Currently, the NFL maintains ridiculous profit margins thanks in part to having zero player development costs, via not supporting a minor league system. Instead, the NFL uses the college system as its de facto minor leagues.
And that has efficiency consequences due to imperfect incentives.
College coaches are tasked with winning games. If they produce NFL players, great, but that is not the primary goal.
So they recruit to that goal. Players are only in the college system for four years; three if they’re elite. That’s a very small amount of time to develop a player, particularly if he is raw.
Recruiting a player whom a program might need to spend three years developing — just to have a potential of one year of good play — is not going to be a winning formula. Knowing that, colleges must manage risk and balance prospects with floor and those with ceiling. And that floor is likely going to be altered by some players receiving private QB coaching outside of what is available at a typical high school.
But if the NFL had its own minor league system, instead of relying on colleges, its future prospects would be in programs fully focused on player development, instead of winning games.
If the NFL had a minor-league system, it could take its time to develop a raw, toolsy high school QB who likely wouldn’t be ready to make a difference in college, but who could, after six or seven years in the minor leagues, be ready for the NFL.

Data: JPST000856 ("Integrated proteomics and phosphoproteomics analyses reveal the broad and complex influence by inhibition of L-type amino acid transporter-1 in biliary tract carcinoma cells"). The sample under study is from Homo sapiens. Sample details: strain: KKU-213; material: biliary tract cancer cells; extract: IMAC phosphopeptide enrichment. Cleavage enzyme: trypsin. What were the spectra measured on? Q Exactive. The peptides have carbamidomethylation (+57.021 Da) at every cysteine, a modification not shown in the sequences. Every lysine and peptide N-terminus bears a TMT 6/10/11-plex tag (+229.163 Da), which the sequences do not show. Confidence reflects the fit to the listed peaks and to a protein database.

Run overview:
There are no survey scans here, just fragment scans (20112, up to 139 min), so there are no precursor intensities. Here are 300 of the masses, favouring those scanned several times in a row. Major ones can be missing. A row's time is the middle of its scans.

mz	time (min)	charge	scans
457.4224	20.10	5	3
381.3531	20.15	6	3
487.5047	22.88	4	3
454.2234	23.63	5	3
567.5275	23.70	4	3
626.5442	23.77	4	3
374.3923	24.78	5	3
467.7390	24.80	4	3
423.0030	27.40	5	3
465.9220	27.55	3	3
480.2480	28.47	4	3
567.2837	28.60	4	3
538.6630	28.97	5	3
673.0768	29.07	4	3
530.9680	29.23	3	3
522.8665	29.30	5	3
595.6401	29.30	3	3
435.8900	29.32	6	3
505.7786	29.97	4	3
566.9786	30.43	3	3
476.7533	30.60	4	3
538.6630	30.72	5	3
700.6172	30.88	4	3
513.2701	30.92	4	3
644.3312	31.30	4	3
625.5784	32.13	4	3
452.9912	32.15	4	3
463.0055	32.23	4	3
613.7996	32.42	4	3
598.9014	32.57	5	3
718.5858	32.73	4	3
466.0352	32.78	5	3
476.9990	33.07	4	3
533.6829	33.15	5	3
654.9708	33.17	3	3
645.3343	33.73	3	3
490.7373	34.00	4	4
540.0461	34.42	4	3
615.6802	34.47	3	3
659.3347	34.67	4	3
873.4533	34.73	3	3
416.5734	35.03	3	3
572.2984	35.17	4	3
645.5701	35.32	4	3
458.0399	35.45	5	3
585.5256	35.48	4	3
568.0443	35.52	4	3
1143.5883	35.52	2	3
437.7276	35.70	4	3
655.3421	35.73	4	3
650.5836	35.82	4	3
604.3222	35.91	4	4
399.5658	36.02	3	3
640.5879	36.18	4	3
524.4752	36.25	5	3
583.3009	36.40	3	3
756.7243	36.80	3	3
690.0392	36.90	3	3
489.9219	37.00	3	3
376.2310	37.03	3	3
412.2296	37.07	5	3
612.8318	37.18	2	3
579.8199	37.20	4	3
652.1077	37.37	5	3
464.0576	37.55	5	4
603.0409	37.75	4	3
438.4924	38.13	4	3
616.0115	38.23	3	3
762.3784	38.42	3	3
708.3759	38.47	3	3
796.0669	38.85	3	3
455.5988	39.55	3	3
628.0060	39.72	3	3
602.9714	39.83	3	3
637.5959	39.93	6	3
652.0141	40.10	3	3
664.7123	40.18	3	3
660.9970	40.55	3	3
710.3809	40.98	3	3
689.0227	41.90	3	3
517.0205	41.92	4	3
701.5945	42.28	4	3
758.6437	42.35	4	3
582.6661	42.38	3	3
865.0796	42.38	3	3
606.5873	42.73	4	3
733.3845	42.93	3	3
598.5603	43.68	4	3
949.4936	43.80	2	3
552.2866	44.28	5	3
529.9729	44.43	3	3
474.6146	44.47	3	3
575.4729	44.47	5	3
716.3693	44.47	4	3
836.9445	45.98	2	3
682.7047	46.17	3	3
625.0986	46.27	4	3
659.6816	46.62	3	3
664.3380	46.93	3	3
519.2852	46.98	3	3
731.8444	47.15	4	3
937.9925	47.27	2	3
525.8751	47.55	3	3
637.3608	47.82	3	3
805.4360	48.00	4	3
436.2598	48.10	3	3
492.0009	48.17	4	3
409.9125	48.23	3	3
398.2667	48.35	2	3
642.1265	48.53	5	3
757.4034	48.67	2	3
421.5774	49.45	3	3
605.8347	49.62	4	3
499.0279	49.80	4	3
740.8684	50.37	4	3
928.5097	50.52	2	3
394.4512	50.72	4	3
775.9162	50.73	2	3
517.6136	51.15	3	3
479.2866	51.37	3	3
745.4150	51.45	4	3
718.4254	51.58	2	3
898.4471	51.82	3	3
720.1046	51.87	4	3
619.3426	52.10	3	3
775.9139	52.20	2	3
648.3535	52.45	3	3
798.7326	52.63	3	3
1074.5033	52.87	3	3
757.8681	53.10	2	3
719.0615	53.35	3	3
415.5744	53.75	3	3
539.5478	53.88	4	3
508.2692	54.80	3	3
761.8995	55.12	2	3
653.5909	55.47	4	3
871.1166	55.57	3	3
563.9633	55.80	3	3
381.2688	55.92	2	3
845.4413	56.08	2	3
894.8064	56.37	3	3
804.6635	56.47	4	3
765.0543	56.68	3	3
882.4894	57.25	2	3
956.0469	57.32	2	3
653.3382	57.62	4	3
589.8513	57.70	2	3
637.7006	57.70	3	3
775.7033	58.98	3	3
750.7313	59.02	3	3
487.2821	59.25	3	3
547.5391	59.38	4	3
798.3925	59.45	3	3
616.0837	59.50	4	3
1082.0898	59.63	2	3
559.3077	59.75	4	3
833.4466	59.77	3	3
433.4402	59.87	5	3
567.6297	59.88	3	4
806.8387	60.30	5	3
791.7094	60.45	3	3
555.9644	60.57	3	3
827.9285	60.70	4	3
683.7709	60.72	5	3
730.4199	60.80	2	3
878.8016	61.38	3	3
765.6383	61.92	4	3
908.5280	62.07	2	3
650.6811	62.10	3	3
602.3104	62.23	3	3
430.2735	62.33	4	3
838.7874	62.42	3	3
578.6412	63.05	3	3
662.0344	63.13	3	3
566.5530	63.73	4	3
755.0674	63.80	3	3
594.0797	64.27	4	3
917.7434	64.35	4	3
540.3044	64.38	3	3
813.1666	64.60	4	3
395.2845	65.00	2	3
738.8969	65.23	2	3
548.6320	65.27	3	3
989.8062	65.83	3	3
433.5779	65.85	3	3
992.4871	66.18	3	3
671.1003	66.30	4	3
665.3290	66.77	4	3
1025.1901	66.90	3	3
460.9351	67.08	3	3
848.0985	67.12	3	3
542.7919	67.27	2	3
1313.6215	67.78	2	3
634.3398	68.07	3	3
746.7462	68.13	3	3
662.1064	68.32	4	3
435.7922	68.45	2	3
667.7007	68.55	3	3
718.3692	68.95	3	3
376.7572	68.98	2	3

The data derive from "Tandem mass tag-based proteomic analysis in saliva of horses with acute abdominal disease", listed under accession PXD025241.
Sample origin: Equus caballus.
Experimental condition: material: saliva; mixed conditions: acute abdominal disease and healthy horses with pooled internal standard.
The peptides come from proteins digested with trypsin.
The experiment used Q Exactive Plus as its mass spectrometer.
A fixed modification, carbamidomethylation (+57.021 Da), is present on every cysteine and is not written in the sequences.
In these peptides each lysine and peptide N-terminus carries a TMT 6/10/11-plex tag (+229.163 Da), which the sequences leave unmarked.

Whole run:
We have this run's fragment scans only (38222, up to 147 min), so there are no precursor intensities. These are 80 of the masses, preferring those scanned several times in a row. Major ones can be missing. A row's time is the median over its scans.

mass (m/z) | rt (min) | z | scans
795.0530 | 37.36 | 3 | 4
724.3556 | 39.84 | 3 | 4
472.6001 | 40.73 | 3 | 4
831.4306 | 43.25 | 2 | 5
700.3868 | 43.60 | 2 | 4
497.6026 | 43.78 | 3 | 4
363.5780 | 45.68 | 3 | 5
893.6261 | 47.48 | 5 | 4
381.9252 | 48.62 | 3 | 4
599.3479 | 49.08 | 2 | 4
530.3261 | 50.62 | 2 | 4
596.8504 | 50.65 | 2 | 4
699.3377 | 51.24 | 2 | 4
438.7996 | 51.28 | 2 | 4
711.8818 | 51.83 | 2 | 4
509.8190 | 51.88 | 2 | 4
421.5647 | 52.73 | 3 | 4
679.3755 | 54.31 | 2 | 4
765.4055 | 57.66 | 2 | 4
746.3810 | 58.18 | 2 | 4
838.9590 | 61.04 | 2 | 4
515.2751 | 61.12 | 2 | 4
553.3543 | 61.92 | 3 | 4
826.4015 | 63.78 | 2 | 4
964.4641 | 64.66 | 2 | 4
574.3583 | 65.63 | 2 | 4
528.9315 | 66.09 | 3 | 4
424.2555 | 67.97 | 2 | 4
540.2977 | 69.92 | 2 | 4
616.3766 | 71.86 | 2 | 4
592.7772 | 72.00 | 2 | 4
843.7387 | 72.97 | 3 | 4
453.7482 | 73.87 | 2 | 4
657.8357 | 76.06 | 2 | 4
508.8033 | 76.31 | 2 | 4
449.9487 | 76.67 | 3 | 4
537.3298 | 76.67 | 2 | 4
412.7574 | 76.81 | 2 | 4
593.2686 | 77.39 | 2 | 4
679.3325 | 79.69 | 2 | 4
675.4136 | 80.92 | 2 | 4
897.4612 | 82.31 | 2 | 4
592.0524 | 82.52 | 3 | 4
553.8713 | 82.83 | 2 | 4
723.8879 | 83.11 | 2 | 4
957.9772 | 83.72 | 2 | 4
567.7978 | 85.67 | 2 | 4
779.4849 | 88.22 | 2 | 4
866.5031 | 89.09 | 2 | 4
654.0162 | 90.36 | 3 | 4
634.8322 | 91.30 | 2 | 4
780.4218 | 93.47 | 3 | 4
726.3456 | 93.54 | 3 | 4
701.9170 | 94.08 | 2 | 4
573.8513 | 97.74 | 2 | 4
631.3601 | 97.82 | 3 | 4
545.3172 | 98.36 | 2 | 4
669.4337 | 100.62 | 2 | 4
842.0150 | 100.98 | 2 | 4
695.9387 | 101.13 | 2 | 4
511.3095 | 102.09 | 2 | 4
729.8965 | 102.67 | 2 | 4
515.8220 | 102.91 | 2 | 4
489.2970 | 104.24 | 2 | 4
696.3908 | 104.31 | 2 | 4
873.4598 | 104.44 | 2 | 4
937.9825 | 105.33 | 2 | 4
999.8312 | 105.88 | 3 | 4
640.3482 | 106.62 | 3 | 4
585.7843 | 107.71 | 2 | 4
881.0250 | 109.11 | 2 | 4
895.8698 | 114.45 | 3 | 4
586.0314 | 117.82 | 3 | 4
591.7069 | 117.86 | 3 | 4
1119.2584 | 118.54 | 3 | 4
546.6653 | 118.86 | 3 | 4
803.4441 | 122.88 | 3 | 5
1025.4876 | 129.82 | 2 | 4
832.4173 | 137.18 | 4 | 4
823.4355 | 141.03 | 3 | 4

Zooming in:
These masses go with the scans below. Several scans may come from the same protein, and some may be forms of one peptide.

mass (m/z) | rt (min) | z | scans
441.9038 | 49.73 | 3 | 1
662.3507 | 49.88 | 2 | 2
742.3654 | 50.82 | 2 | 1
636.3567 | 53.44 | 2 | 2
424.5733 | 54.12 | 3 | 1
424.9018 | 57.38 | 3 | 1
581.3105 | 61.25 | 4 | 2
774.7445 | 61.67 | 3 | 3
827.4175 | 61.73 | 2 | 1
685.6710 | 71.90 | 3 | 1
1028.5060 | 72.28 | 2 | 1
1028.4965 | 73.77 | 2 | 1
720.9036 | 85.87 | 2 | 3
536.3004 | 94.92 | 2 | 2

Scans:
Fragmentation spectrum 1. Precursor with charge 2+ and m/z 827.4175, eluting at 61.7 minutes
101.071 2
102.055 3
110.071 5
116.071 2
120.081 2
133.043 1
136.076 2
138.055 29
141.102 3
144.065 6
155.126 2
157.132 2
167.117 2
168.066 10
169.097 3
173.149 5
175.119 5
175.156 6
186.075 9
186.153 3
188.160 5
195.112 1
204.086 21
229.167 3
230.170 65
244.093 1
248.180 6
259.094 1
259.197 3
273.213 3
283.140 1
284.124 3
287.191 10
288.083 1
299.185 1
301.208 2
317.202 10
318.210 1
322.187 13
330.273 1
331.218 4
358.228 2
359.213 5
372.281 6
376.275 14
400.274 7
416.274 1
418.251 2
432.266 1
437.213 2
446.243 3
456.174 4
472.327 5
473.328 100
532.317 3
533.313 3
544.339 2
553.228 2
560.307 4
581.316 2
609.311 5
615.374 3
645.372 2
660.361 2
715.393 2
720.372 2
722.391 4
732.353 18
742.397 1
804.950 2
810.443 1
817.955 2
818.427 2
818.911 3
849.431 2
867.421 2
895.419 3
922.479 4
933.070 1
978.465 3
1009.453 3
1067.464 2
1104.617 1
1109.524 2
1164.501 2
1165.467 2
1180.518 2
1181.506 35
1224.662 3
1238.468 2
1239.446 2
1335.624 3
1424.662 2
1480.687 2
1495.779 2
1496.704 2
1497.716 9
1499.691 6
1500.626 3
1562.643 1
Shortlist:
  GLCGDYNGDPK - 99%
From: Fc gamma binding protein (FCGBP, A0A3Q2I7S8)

It would also be responsible for the results, instead of blaming colleges, like former Arizona coach Bruce Arians did in his book.
The most important trait needed to become a QB is leadership. But there is no leadership required of the quarterback in [the college] version of the spread. He doesn’t talk to his teammates in the huddle, he doesn’t change the snap count — hell, he barely even reads the defense. The college spread quarterback doesn’t learn the mental and physical skills needed to execute the intricacies of the NFL game. That puts the college spread QBs who aspire to play and succeed in the NFL at a distinct disadvantage.
If an NFL team doesn’t want QBs coming from spread offenses, it should simply not run spread offenses in its minor league system.
Additionally, because football would be a job, players would spend all of their time developing, as opposed to going to class, etc., as they do in college.
Because of the mental load required to play QB, it is the position that could benefit the most from players being in a professional development system at a young age.
This is what baseball does.
Nobody cares about winning games in the minors, because it’s all about player development. And so the incentives are aligned with development.
Baseball teams routinely scout players in the Caribbean who are the equivalent of high school freshmen or sophomores. Many of these players come from abject poverty, without the benefit of private coaching received by players stateside. Pro teams sign them at 17, and those players spend the next six or seven years in the minors, not focusing on winning games for their minor league teams, but on developing.
But this would cost money, so don’t count on it.
Is having better QB play worth maintaining an NFL minor league, potentially at tremendous cost? Probably not, considering how expensive football is and all the associated medical and potential liability costs.
So college football and the various startup leagues will continue to serve as the only possible paths to the NFL.